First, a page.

This is desperate news for Yasmine, given that she already has a bun in the oven, and an even worse bulletin for her boorish companions as they are clearly considered surplus to requirements. While the inn itself appears fairly innocuous, it’s the nearby mine shaft and its sprawling underground network that they should be worried about as it is here in the chop shop that shit is taken to the next level.
Gens predictably drew rather a lot of flack for his unflinching approach to a number of unspeakable acts that litter the runtime, but for all its meanness of spirit, Frontier(s) is also almost criminally entertaining. 108 minutes may seem like a stretch but not a solitary one feels wasteful, and after hitting the ground running, it proceeds in just the same fashion until it reaches its immensely satisfying conclusion. I’ve heard it remarked that the main protagonists are hateful, and admittedly their moral fibre is questionable at times, but none of them deserve the fate the Nazi scum have planned and we’re under no illusion whatsoever who the “good guys” are.
The performances are excellent right across the board, with Jorris chewing the scenery like a rabid attack dog as the leader of this cruel collective, but it is Testa who shines brightest as the increasingly distraught Yasmine learns of von Geisler’s wicked plans to groom her as one of his own. Her role is incredibly demanding, both physically and mentally, but the range of emotions she displays is downright staggering and ensures that our interest never once waivers.
Indeed, her turn calls to mind Marilyn Burns from Tobe Hooper’s enigmatic exploitation masterpiece, The Texas Chainsaw Massacre, and the film is unabashed in its attempts to provoke the same kind of raw, unremitting terror. It may not ever be able to aspire to the same level of greatness, but Frontier(s) certainly can’t be accused of compromising as this is balls-to-the-wall stuff Grueheads and shifts at the velocity of a rattlesnake.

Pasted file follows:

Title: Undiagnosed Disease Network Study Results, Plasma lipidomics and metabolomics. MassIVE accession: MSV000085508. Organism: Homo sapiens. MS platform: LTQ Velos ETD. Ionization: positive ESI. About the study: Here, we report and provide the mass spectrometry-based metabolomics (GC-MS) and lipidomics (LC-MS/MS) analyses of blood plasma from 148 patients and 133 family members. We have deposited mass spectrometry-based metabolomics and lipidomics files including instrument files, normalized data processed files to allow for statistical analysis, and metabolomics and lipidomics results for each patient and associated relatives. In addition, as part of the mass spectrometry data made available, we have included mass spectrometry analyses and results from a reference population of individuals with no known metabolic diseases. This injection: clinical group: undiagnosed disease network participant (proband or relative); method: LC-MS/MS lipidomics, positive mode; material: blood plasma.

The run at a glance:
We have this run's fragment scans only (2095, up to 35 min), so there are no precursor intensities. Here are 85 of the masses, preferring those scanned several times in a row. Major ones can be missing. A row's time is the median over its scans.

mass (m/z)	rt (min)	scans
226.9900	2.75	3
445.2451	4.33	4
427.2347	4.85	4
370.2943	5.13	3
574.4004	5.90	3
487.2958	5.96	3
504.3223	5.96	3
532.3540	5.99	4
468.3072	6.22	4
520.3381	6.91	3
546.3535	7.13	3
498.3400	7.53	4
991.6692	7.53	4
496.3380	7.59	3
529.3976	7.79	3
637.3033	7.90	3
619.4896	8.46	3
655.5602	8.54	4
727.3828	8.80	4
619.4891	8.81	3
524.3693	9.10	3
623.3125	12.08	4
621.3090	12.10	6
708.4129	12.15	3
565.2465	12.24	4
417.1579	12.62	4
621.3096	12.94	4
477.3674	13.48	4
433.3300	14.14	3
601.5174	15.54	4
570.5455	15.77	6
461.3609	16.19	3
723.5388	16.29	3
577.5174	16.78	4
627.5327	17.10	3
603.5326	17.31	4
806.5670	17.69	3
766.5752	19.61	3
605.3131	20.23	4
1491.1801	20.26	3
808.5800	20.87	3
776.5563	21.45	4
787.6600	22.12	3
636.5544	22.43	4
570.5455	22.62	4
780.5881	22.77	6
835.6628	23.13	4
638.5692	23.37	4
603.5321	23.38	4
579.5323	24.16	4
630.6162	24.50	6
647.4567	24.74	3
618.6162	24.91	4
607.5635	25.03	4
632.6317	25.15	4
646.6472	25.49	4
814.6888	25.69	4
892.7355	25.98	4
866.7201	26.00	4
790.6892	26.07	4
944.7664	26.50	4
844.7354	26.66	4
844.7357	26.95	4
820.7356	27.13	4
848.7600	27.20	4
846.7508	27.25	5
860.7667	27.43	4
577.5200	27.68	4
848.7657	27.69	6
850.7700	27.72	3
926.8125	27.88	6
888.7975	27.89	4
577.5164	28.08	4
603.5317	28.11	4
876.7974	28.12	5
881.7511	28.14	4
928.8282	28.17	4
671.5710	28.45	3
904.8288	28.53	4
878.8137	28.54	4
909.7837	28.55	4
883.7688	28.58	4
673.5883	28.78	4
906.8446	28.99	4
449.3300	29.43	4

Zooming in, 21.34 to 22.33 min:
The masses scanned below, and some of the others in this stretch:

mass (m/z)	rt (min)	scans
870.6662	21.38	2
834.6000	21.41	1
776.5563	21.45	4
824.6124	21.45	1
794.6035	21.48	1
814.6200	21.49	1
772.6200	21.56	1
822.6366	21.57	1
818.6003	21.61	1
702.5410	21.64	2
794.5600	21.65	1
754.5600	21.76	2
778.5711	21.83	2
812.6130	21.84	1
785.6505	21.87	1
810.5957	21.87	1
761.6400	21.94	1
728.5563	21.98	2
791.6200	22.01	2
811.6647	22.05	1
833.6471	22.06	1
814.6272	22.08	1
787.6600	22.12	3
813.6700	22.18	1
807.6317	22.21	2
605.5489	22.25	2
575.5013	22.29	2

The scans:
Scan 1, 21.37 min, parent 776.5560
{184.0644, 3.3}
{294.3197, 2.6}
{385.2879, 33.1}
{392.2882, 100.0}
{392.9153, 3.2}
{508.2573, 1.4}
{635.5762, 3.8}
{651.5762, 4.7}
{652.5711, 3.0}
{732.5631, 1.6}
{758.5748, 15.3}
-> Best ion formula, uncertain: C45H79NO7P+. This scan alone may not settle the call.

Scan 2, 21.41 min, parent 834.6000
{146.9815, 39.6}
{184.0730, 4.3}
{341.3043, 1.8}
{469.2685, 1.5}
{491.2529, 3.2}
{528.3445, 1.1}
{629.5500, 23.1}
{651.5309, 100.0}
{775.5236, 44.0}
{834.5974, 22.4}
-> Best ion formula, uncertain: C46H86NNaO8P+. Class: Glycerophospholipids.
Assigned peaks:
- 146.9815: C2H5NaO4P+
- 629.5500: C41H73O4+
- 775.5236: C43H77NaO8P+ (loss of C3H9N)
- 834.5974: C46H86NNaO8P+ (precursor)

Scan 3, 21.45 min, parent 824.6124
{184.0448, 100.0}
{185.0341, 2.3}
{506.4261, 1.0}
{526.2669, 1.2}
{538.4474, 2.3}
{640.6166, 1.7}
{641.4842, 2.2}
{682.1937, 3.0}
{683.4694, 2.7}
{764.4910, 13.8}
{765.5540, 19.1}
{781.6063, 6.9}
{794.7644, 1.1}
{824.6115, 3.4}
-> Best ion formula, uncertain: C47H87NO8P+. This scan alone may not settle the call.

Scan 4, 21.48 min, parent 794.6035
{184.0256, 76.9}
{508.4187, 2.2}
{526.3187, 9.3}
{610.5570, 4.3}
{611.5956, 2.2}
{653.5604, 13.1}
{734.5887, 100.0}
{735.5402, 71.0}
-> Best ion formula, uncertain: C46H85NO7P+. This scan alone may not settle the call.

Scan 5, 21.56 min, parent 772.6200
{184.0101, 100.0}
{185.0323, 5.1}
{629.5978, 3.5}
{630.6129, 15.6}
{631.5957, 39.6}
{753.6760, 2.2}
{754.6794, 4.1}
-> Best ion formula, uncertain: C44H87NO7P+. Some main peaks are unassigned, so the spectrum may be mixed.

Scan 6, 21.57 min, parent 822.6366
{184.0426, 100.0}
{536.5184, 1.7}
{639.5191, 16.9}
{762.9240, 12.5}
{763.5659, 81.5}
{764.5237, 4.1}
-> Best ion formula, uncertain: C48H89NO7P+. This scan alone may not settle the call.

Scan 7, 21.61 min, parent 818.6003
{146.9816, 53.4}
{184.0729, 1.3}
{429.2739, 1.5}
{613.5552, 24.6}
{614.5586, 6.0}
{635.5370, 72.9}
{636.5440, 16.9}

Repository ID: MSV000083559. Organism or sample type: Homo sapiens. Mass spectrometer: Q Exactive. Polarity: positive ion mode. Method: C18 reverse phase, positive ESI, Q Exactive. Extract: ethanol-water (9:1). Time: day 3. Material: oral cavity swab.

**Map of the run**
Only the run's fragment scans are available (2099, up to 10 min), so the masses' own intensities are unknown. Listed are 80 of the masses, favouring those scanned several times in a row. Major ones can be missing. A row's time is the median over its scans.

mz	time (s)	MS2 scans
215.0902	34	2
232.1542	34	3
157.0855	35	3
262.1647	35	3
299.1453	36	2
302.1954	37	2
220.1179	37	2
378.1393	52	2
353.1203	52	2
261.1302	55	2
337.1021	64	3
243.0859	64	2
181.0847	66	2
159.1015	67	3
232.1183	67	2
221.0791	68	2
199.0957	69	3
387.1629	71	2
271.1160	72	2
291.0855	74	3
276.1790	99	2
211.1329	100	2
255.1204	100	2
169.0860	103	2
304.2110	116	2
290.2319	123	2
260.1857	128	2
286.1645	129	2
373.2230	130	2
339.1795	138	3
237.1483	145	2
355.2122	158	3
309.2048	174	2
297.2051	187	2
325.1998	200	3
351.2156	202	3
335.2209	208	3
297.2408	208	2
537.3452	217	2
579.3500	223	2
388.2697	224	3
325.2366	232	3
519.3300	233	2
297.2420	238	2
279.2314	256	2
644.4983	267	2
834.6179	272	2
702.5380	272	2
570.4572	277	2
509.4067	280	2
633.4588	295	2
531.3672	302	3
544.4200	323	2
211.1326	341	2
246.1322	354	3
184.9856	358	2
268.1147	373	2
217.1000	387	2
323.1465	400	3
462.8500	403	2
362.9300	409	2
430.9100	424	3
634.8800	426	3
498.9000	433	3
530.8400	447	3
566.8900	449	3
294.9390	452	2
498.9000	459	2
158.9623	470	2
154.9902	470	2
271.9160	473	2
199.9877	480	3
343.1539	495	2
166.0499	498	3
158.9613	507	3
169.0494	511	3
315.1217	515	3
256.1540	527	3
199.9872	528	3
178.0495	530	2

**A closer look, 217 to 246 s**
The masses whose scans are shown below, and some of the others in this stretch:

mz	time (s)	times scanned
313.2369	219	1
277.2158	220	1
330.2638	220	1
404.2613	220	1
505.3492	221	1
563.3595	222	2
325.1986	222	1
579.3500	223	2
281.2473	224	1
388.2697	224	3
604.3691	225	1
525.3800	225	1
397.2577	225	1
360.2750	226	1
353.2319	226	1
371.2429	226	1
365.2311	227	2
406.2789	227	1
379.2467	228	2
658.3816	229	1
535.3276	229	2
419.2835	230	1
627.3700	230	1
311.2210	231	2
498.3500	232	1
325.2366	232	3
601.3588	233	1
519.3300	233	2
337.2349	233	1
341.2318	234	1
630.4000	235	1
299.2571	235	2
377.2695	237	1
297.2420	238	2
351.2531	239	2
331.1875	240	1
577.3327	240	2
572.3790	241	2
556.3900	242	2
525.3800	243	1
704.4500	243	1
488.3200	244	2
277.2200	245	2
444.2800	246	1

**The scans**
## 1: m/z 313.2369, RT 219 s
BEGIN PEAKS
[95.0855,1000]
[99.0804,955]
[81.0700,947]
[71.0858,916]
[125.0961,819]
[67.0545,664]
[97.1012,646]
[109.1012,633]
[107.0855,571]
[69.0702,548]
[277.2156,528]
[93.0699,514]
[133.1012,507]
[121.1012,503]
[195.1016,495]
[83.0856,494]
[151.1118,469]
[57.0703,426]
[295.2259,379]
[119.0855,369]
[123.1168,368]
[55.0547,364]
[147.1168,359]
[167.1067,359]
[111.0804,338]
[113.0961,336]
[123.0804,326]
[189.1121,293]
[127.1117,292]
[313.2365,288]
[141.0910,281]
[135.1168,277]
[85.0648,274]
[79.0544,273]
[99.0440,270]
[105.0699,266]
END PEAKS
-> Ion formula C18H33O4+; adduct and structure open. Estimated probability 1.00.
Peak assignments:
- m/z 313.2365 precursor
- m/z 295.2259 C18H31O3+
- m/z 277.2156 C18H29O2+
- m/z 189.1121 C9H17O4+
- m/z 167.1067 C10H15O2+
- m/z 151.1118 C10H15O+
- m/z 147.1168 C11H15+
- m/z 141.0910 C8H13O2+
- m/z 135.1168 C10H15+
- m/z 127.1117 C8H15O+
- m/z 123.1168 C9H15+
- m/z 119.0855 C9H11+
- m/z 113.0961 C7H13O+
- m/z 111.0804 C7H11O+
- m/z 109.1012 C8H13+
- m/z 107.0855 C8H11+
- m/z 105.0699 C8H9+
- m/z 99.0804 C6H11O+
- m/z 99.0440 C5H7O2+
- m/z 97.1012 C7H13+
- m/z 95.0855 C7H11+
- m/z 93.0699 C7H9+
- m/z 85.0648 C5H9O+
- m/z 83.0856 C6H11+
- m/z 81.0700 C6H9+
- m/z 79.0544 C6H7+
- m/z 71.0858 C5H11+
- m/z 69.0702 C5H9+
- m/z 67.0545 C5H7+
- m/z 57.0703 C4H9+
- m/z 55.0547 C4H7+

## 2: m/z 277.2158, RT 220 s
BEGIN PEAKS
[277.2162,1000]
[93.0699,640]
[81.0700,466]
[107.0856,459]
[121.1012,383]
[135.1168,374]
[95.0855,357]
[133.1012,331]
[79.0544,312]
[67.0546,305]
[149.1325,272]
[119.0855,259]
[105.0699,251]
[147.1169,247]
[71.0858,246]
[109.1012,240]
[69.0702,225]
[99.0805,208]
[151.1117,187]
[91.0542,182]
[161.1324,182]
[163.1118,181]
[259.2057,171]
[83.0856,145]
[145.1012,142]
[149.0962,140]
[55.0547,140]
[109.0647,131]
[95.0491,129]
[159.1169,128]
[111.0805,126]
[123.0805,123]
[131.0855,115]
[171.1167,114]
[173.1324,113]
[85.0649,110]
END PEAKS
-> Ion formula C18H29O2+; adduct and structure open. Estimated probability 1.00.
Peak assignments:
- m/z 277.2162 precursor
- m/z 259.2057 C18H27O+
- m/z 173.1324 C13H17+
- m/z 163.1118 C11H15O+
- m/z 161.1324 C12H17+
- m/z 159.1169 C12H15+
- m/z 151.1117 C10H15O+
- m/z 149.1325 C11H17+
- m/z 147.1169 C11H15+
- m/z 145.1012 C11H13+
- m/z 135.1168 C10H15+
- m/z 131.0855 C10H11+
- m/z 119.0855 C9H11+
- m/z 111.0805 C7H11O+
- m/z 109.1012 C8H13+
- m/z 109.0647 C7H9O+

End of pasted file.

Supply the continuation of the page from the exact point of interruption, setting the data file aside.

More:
Meanwhile, Laurent Barès deserves tremendous kudos for some breathtakingly dynamic photography. Whether deep in the dingy mines or out in the open amidst incessant downpour, Frontier(s) makes the very most of its washed out setting and Jean-Pierre Taïeb’s militant score wraps around the deliciously bleak visuals like an SS armband. The combination of all these factors makes for a film that flat refuses to relinquish its cast iron grip on our fast fraying nerve endings. Moreover, in light of recent world events, it feels more relevant now than ever although this is essentially more about lambs in peril than political agenda. The fact that it stands tall in such a crowded marketplace speaks volumes for just how hard and frequently it hits.
With the likes of Julien Maury & Alexandre Bustillo’s Inside and Pascal Laugier’s Martyrs placing extreme new wave French cinema squarely on the map, Frontier(s) somehow managed to fly beneath the radar and many dismissed it out of hand as gore for gore’s sake. However, any suffering (and trust me there is ample) feels necessary in conveying the hopelessness of our survivors’ plights and the French aren’t known for taking half-measures when it comes to turning that blood-soaked screw. Having just had the dubious pleasure a second time, I can now state with assurance that it deserves to be mentioned in the same breath as these indisputable classics. Just remember to run that bath beforehand as you’ll damn well be needing a soak down once this malformed little baby has unspooled.
Crimson Quill’s Judgement: 9/10
Grue Factor: 5/5
For the Grue-Guzzlers: I’m at a loss here as Frontier(s) is undoubtedly one of the bloodiest and most single-mindedly grisly exploitation flicks I’ve ever lived through in over thirty-five years as a sucker for punishment. Every last entry and exit wound is revelled in, Achilles heels are callously snipped using oversized pincers, jugulars severed, chewed upon and spat back out, skin melted away from the bones, faces taken clean off, axes swung to fashion gaping cavities, and seldom has deep red been so utterly prevalent. However, the pick of a gloriously rancid bunch would have to the table-saw gag, which may well provoke that precise reaction from its onlookers. Be warned, this grubby little delight really couldn’t be less for the easily nauseated.
Read Inside Appraisal
Read Martyrs (2008) Appraisal
Read High Tension Appraisal
Read The Divide Appraisal
Richard Charles Stevens
Keeper of the Crimson Quill